What it is
Black cohosh, a member of the buttercup family, grows wild in the Eastern forests of the United States. With its 6-foot spikes of delicate white flowers, the plant is a striking sight when it blooms in late summer. The knobby black root of black cohosh has been used for centuries to treat women’s health conditions; now research is proving it to be one of the best natural alternatives to conventional hormone replacement therapy (HRT).
History and folk remedies
Native Americans used black cohosh to treat a wide variety of health problems, including arthritis, backache, sore throat, fever, and even snakebite. Native American women relied on the herb to ease premenstrual symptoms and cramps and to stimulate contractions and alleviate pain following childbirth.
European colonists began using black cohosh in similar ways. The herb’s popularity skyrocketed in 1876 when a Massachusetts folk herbalist concocted a patent medicine for women using black cohosh as the primary ingredient. The medicine, Lydia E. Pinkham’s Vegetable Compound, became one of the best-selling patent medicines ever made.
Why it’s used
Today, black cohosh is primarily used to treat the transition through menopause, reducing symptoms such as hot flashes and vaginal dryness. Many women are turning to black cohosh as an alternative to synthetic hormones, which received a wave of bad press two years ago following the federal government’s decision to shut down a large, long-term study of women taking HRT. The National Institutes of Health found that conventional HRT increases the risks of breast cancer, heart attacks, strokes, and blood clots in the lungs and legs.
How it works
Researchers have long believed that black cohosh contains phytoestrogens, plant compounds that behave similarly to estrogen in the body. Because estrogen production sharply declines during menopause, phytoestrogens can help ease menopausal symptoms. But studies have produced contradictory results, and scientists haven’t definitively concluded whether the herb has estrogenic properties.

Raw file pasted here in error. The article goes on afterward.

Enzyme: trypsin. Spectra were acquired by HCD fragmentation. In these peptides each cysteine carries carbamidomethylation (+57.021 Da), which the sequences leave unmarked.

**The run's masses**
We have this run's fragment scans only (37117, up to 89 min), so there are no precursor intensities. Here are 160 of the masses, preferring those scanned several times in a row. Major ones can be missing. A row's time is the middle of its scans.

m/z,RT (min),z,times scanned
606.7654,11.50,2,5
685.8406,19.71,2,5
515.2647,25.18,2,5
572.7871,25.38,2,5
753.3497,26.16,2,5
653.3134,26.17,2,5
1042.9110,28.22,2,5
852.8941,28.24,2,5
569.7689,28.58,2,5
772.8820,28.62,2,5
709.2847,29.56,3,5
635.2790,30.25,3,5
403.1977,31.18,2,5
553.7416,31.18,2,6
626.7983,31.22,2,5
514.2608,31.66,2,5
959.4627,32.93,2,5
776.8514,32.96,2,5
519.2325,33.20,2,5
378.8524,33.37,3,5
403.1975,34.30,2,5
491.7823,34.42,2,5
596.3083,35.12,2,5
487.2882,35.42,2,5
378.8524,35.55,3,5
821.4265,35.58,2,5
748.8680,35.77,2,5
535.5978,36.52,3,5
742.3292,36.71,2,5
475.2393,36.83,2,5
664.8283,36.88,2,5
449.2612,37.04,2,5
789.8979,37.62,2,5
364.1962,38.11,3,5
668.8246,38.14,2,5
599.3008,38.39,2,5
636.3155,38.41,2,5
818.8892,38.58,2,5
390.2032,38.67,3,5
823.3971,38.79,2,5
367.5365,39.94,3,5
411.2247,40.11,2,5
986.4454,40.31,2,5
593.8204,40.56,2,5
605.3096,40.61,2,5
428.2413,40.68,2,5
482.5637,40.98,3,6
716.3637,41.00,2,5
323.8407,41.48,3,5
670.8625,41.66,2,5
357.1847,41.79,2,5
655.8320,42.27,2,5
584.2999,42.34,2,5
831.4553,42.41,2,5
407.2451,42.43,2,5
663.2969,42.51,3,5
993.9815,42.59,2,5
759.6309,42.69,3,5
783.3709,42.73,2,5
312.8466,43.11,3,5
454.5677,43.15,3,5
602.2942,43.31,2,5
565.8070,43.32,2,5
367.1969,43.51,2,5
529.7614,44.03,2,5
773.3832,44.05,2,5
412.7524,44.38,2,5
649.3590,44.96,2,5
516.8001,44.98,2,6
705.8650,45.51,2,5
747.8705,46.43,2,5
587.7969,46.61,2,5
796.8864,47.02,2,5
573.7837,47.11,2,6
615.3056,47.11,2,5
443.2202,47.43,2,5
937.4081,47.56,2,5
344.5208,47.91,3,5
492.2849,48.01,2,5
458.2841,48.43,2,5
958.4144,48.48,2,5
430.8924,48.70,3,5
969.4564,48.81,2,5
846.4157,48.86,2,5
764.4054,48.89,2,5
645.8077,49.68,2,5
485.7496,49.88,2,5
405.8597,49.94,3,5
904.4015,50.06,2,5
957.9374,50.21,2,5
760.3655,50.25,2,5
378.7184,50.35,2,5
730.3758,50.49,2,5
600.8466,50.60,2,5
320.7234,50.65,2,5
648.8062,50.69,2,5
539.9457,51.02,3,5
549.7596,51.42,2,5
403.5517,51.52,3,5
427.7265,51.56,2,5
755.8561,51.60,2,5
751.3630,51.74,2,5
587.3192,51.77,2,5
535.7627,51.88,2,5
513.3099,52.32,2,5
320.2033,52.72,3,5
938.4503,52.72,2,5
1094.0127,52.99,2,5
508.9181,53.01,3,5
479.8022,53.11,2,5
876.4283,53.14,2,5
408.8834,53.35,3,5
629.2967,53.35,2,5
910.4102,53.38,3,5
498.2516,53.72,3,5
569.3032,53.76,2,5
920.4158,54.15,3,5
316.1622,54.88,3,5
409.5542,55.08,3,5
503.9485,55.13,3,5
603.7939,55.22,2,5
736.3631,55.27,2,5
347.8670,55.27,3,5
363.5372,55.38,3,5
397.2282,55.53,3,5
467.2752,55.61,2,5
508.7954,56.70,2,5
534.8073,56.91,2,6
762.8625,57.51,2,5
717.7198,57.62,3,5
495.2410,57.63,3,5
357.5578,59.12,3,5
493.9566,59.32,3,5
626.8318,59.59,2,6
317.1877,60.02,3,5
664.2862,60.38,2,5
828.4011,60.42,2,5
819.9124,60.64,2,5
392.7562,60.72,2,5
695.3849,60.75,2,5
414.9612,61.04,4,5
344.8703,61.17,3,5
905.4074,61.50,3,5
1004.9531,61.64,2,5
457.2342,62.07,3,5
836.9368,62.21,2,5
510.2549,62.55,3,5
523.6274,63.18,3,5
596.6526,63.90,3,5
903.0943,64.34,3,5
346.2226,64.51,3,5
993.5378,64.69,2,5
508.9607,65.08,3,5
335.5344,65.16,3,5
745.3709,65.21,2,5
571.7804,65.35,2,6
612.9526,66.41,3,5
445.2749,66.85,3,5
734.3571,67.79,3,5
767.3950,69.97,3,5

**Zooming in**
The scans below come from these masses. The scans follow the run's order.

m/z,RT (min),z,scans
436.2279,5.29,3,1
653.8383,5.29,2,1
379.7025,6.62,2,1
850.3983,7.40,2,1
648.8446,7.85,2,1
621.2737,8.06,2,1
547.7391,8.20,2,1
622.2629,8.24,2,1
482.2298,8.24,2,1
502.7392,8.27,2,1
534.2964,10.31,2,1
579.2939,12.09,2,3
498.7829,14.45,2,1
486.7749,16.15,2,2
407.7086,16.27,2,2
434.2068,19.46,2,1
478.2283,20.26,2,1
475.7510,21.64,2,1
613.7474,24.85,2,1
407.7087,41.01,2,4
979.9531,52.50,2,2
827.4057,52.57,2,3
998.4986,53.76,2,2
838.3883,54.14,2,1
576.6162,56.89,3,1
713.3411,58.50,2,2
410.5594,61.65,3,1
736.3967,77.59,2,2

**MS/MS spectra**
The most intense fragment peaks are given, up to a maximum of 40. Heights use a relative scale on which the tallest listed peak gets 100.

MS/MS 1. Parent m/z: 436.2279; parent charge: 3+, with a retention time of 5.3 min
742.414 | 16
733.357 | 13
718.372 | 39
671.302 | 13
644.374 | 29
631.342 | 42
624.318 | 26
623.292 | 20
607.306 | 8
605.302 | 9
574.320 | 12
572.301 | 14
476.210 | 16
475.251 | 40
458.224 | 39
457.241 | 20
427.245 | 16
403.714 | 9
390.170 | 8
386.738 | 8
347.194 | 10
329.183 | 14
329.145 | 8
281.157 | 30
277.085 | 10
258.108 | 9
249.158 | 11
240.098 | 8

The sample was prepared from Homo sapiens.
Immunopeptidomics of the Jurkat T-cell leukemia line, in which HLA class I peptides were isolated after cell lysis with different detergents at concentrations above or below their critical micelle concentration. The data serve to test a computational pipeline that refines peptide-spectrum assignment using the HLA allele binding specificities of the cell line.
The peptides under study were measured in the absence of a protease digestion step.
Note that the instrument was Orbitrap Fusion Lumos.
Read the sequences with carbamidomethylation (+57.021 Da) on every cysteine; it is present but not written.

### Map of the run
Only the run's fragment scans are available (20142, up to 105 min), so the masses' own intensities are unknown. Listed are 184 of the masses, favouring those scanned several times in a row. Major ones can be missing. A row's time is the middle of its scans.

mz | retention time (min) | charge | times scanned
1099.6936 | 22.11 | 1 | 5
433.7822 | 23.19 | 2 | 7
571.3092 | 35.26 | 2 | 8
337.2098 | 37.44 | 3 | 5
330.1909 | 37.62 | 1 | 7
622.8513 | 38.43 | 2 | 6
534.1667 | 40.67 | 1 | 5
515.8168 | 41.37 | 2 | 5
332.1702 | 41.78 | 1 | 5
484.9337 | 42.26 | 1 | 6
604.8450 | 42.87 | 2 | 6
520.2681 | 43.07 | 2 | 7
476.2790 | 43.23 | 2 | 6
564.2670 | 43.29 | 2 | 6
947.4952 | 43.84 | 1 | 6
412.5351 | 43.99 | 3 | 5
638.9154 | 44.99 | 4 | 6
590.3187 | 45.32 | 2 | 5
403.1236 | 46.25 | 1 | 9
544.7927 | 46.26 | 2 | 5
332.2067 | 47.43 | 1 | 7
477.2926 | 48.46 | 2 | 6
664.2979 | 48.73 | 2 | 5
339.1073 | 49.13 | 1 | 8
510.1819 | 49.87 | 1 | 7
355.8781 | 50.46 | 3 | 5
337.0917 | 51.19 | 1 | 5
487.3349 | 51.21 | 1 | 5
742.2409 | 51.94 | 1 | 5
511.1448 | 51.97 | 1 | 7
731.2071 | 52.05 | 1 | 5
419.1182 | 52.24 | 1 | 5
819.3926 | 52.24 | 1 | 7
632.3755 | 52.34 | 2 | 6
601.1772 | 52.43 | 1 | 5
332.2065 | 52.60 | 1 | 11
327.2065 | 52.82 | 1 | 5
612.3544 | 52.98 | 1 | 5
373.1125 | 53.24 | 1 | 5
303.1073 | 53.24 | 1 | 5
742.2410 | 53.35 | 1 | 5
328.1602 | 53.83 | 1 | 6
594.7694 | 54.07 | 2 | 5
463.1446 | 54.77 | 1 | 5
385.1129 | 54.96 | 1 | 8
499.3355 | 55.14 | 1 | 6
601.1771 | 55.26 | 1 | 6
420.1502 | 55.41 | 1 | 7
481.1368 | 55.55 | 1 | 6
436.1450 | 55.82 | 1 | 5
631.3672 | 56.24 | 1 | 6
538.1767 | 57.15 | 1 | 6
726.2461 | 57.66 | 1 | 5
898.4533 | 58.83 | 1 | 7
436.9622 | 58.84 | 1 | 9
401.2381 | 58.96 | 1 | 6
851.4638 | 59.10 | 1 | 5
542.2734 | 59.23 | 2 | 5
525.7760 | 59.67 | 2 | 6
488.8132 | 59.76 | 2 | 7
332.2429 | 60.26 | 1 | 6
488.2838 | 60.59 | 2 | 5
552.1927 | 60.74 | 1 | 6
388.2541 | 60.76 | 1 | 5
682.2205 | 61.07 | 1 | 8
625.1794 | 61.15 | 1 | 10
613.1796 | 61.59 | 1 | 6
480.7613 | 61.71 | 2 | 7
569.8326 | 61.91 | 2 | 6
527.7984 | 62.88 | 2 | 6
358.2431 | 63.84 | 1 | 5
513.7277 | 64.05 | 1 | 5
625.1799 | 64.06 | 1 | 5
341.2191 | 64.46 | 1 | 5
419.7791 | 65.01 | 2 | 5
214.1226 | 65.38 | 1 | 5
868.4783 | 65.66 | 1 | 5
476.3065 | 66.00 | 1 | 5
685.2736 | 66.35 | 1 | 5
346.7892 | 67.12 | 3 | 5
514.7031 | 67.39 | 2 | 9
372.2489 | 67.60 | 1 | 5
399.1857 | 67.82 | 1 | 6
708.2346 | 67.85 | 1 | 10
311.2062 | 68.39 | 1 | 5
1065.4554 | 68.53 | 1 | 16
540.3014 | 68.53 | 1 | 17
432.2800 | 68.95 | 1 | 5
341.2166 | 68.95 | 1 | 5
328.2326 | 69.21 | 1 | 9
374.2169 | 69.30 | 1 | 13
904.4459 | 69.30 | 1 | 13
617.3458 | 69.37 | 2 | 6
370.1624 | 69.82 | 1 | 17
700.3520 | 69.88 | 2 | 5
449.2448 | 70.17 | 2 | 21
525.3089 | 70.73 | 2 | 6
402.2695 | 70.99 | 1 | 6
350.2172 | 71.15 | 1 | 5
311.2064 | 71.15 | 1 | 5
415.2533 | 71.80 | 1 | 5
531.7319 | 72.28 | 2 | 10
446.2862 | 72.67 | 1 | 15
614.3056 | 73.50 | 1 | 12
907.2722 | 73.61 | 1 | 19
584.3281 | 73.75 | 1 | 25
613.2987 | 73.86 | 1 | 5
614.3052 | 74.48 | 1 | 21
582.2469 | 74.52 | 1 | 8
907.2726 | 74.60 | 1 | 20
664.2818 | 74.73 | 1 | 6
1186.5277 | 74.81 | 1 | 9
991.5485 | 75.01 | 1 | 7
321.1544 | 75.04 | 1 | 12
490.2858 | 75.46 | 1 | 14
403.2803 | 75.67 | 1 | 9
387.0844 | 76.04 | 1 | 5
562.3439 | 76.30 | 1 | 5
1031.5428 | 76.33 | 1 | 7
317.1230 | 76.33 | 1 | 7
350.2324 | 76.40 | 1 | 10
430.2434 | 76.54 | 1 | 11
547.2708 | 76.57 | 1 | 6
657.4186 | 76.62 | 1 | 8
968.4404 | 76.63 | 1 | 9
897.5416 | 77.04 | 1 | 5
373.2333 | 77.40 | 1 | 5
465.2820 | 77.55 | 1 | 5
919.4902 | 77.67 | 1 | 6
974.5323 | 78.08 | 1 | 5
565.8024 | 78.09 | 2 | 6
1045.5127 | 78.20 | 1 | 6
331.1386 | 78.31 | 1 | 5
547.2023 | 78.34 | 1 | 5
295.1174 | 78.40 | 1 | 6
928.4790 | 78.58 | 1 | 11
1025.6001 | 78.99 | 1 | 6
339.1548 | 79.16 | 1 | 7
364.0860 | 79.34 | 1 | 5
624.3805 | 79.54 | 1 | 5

Other studies have shown that black cohosh appears to lower levels of luteinizing hormone (LH), a hormone produced by the pituitary gland that increases during menopause and contributes to menopausal symptoms.
More than 20 clinical studies involving upward of 3,000 women have evaluated the effects of black cohosh on menopausal symptoms. Most of the studies used the Kupperman Menopausal Index, a self-assessment tool that charts hot flashes, sweating, insomnia, nervousness, irritability, depression, vertigo, poor concentration, arthritic pain, headaches, and heart palpitations—all common complaints during menopause. Although the results showed that black cohosh extract is significantly more effective than a placebo and on par with HRT in providing symptom relief, some researchers have criticized the studies for being poorly designed.
However, the evidence in favor of black cohosh is compelling enough that the National Center for Complementary and Alternative Medicine at the National Institutes of Health is funding a rigorous 12-month study to determine the effects of the herb on hot flashes and other menopausal symptoms. (Women interested in participating in the study can find out more at www.clinicaltrials.gov.) In 2001, the American College of Obstetricians and Gynecologists approved the use of black cohosh for up to six months as a treatment for menopausal hot flashes. According to the Herb Research Foundation, black cohosh traditionally has been used for longer periods of time without toxicity or harmful side effects.
How to take it
Black cohosh is most effective when taken in liquid extract, tablet, or capsule form, rather than as a tea. Most studies have used a standardized extract; because preparations vary in potency and formulation, it’s best to follow the manufacturer’s recommended dosages.
Occasionally, black cohosh can cause mild stomach upset. In amounts greater than the recommended dosages, the herb may cause headache, nausea, dizziness, and impaired circulation. Black cohosh should not be used during pregnancy.
Herbalist Laurel Vukovic lives in Ashland, Oregon, and has published nine books, including Herbal Healing Secrets for Women (Prentice Hall, 2000).